NEW ORLEANS — The Philadelphia Eagles’ 41-33 victory in Super Bowl LII on Sunday was reminiscent of the New Orleans Saints’ victory in Super Bowl XLIV.
In both cases a team that was expected to be good but not necessarily Super Bowl material prior to the season emerged as the NFL’s best team in the regular season, went into the championship game as an underdog because it was facing a team with greater post-season experience, then demonstrated why it was the best team by winning its first Super Bowl title.
Additionally both victories, including the Saints’ 31-17 victory over Indianapolis, rewarded extremely loyal fans bases that had waited decades to finally experience a Super Bowl championship.
There also were specific elements of both teams that were comparable:
Both teams had young, aggressive, unconventional coaches whose boldness and offensive creativity were significant factors in their teams’ championship runs. Eagles coach Doug Pederson completed his second season with his team’s championship and Saints coach Sean Payton completed his fourth season with his team’s championship.
Pederson twice chose to go for fourth down and his team converted both, the first yielding a crucial touchdown that gave Philadelphia a 22-12 halftime lead, the second extending what proved to be the decisive touchdown drive.
Payton chose to start the second half with an onside kickoff that New Orleans recovered, leading to a game-turning touchdown.
Both teams were balanced with offenses and defenses that were consistently effective in both the running game and the passing game, utilizing everyone in the passing game and a running-back committee as well as a defense that featured pressure and takeaways.
The one obvious difference was at the quarterback position, where the Eagles were led by a journeyman in Nick Foles, who was thrust into the starting lineup late in the regular season after an injury sidelined MVP candidate Carson Wentz, and the Saints were led by a surefire Hall of Famer in his prime in Drew Brees. (They do have one thing in common, however – the same high school alma mater, Westlake High in Austin, Texas.)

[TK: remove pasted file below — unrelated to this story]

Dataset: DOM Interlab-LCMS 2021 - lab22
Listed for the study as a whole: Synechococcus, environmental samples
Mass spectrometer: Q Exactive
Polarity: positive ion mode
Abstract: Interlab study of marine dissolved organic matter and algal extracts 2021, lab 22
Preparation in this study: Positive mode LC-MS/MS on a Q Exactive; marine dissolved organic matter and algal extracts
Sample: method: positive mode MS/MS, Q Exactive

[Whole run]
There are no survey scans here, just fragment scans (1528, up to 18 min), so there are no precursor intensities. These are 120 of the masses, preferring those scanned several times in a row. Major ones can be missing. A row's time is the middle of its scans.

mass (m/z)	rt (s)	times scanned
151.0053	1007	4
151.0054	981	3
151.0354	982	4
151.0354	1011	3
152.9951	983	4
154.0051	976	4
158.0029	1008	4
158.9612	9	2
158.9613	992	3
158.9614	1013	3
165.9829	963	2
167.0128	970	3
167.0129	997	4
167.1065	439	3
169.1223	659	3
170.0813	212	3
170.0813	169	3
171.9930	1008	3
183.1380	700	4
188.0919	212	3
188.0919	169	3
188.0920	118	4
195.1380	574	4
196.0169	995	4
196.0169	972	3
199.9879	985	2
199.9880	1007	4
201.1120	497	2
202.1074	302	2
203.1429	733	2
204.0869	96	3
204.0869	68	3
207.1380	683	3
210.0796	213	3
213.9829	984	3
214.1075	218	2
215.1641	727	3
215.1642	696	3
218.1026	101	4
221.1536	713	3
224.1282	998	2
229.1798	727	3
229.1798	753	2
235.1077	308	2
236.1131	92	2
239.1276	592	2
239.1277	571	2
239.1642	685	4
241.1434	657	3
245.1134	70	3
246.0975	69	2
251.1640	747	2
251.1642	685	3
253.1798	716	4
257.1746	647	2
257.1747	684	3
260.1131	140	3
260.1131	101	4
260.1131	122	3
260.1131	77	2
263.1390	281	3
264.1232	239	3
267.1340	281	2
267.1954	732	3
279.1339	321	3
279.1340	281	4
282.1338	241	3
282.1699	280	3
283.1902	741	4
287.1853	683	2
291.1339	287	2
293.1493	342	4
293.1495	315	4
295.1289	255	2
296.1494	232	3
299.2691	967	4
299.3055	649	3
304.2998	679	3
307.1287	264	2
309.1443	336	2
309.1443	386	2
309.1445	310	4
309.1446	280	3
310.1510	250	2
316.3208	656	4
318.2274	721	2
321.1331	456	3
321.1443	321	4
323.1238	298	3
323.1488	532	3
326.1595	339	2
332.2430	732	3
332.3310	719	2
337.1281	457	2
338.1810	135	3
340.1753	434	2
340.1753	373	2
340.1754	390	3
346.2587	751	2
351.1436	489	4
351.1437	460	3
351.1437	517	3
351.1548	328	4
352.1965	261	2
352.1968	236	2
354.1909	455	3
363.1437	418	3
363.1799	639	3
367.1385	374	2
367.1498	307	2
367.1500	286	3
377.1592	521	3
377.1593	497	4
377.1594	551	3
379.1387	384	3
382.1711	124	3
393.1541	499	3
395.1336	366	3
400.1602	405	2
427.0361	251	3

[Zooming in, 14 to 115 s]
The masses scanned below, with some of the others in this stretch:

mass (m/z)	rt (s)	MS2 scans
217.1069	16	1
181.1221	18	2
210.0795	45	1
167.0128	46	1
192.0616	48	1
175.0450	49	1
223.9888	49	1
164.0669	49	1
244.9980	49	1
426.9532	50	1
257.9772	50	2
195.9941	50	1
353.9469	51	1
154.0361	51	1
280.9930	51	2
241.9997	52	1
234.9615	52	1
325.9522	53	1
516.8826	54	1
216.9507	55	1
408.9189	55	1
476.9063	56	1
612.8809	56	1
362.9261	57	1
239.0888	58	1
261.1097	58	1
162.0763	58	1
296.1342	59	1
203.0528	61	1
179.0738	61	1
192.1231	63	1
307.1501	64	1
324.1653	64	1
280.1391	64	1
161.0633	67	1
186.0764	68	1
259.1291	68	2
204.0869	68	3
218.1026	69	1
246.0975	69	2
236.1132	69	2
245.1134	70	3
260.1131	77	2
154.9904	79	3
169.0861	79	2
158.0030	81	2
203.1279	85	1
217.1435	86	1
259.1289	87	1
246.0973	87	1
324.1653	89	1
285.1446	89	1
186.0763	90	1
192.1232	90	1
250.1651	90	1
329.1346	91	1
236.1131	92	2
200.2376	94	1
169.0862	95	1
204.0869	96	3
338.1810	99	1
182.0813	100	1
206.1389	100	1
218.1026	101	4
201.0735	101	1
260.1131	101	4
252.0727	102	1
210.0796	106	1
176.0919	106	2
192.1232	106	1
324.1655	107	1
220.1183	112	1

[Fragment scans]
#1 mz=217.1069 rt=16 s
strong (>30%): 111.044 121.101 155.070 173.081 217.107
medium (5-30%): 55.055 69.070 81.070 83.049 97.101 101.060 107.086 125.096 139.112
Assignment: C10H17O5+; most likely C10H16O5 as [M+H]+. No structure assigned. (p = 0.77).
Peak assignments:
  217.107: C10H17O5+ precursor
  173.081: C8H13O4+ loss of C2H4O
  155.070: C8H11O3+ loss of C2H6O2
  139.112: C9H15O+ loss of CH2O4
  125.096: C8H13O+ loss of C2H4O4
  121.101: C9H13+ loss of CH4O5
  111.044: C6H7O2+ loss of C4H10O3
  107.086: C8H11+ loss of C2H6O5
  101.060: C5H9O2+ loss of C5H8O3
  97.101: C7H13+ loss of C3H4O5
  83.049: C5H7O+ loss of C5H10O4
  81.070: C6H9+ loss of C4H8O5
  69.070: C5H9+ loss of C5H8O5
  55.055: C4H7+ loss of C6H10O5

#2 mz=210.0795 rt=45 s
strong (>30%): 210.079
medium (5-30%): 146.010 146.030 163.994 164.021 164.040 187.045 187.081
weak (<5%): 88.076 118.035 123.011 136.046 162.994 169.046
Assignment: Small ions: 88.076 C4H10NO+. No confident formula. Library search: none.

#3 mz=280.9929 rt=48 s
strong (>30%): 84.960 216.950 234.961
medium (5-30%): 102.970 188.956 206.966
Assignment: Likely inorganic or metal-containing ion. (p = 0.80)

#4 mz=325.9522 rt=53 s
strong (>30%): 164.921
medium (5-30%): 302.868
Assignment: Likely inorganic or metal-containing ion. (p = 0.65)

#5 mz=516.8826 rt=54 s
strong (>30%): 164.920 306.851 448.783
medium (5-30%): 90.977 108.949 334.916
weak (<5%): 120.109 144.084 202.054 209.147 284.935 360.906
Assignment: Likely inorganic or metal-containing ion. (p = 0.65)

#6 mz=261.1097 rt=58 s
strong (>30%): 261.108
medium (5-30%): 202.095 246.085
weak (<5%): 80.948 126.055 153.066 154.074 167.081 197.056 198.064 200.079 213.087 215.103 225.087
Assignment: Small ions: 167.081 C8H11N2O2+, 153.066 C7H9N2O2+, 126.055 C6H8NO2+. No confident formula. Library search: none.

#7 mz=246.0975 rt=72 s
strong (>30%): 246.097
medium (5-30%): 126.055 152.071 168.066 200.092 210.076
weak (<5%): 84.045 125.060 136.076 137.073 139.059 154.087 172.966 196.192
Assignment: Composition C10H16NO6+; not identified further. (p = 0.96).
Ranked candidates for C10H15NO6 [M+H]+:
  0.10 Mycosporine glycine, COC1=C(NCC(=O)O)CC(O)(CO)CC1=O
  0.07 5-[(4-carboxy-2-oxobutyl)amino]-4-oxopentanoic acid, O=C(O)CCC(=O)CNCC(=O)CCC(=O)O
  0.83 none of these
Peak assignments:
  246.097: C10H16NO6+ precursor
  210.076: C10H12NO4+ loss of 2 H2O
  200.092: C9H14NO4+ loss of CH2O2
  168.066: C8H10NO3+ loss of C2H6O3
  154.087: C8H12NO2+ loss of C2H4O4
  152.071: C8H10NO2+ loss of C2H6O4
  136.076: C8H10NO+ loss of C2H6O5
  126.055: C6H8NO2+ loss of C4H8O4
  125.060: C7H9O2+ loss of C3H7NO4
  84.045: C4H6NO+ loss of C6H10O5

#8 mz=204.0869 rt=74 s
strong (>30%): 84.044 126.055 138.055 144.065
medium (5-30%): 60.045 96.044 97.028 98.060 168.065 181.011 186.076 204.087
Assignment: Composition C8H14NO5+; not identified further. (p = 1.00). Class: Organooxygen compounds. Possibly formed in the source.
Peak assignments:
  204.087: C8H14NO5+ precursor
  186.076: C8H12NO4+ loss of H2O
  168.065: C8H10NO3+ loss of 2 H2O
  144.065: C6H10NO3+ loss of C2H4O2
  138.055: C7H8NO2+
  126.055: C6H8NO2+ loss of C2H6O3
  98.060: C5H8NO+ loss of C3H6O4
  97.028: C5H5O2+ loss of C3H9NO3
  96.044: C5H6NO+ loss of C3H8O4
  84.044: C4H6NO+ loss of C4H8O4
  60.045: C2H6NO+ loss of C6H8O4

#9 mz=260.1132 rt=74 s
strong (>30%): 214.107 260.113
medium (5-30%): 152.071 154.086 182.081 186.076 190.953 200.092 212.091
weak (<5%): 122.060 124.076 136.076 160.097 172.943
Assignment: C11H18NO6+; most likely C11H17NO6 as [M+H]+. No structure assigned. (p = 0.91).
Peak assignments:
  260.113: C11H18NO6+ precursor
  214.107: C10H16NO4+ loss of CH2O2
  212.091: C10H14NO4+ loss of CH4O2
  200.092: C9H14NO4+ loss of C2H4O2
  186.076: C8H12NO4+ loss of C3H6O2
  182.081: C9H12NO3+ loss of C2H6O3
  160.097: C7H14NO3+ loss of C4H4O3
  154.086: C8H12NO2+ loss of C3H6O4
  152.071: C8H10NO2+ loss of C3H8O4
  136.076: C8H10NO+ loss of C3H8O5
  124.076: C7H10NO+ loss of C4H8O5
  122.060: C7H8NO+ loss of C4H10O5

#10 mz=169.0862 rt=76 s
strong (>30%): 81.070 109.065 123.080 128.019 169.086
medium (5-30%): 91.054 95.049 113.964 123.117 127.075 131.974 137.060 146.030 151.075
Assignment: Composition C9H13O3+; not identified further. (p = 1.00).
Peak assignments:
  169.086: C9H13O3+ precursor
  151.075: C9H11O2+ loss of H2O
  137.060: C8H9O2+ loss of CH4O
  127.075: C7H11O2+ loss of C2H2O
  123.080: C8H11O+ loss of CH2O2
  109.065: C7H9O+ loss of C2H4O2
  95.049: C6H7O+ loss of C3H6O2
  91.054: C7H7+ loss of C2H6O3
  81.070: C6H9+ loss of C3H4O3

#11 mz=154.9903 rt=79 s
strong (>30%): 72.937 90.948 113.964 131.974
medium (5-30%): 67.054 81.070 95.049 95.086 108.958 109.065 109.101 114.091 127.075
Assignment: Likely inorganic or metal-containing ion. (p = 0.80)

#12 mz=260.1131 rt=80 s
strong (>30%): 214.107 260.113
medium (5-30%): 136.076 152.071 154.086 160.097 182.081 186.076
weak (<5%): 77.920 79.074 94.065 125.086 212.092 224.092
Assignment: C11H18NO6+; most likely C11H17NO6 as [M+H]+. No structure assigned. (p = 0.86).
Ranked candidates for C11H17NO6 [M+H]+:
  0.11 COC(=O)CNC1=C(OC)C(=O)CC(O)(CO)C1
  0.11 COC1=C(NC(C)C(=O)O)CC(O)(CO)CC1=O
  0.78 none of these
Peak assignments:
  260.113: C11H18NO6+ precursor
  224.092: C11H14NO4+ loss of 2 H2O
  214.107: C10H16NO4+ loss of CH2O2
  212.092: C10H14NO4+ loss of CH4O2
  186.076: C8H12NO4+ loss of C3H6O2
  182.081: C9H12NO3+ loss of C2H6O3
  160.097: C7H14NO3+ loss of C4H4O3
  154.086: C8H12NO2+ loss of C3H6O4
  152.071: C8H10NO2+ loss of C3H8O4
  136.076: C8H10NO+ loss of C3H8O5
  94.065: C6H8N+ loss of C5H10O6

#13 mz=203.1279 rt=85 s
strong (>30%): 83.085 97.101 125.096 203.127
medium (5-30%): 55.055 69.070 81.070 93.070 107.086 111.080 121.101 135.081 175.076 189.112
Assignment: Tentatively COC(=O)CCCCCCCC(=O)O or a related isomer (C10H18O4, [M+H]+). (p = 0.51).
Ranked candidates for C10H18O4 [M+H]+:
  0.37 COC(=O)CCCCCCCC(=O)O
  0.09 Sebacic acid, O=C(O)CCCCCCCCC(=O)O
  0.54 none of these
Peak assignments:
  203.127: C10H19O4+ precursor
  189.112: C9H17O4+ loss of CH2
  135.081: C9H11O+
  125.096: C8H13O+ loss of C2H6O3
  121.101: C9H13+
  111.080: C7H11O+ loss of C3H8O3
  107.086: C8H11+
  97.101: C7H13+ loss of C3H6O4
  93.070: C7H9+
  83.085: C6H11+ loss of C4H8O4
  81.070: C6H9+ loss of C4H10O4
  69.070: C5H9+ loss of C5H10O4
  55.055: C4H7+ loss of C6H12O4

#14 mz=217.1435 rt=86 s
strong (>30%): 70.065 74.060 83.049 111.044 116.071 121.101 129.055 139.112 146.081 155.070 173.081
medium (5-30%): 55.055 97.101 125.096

Saints followers can’t help but wonder what would have happened had the 2017 Saints, still led by Payton and Brees at the top of their game, had met the Eagles in the NFC Championship. New Orleans was one tackle away from forcing such a match-up until a rookie blunder by safety Marcus Williams enabled the Vikings to defeat the Saints on the final play of their divisional playoff.
We’ll never know what would have happened if such a match-up would have occurred.
We do know that Philadelphia and New Orleans will meet at some point during the 2018 regular season in the Mercedes-Benz Superdome. We’ll learn the date of that game during the spring.
We also know that the defending Super Bowl champions and the Saints, who will be defending NFC South champions, will be among the favorites to win the NFC next season.
The innovative minds and bold spirits of Pederson and Payton as well as the talent on balanced rosters should make both teams’ fan bases optimistic.
In Philadelphia there’s no reason to believe the Eagles can’t have comparable success to this season’s next season and in New Orleans, provided free-agent-to-be Brees returns, there’s no reason to believe the Saints can’t match or exceed this year’s success.
This article was originally published by Crescent City Sports. For the most comprehensive sports coverage in the Big Easy, visit crescentcitysports.com.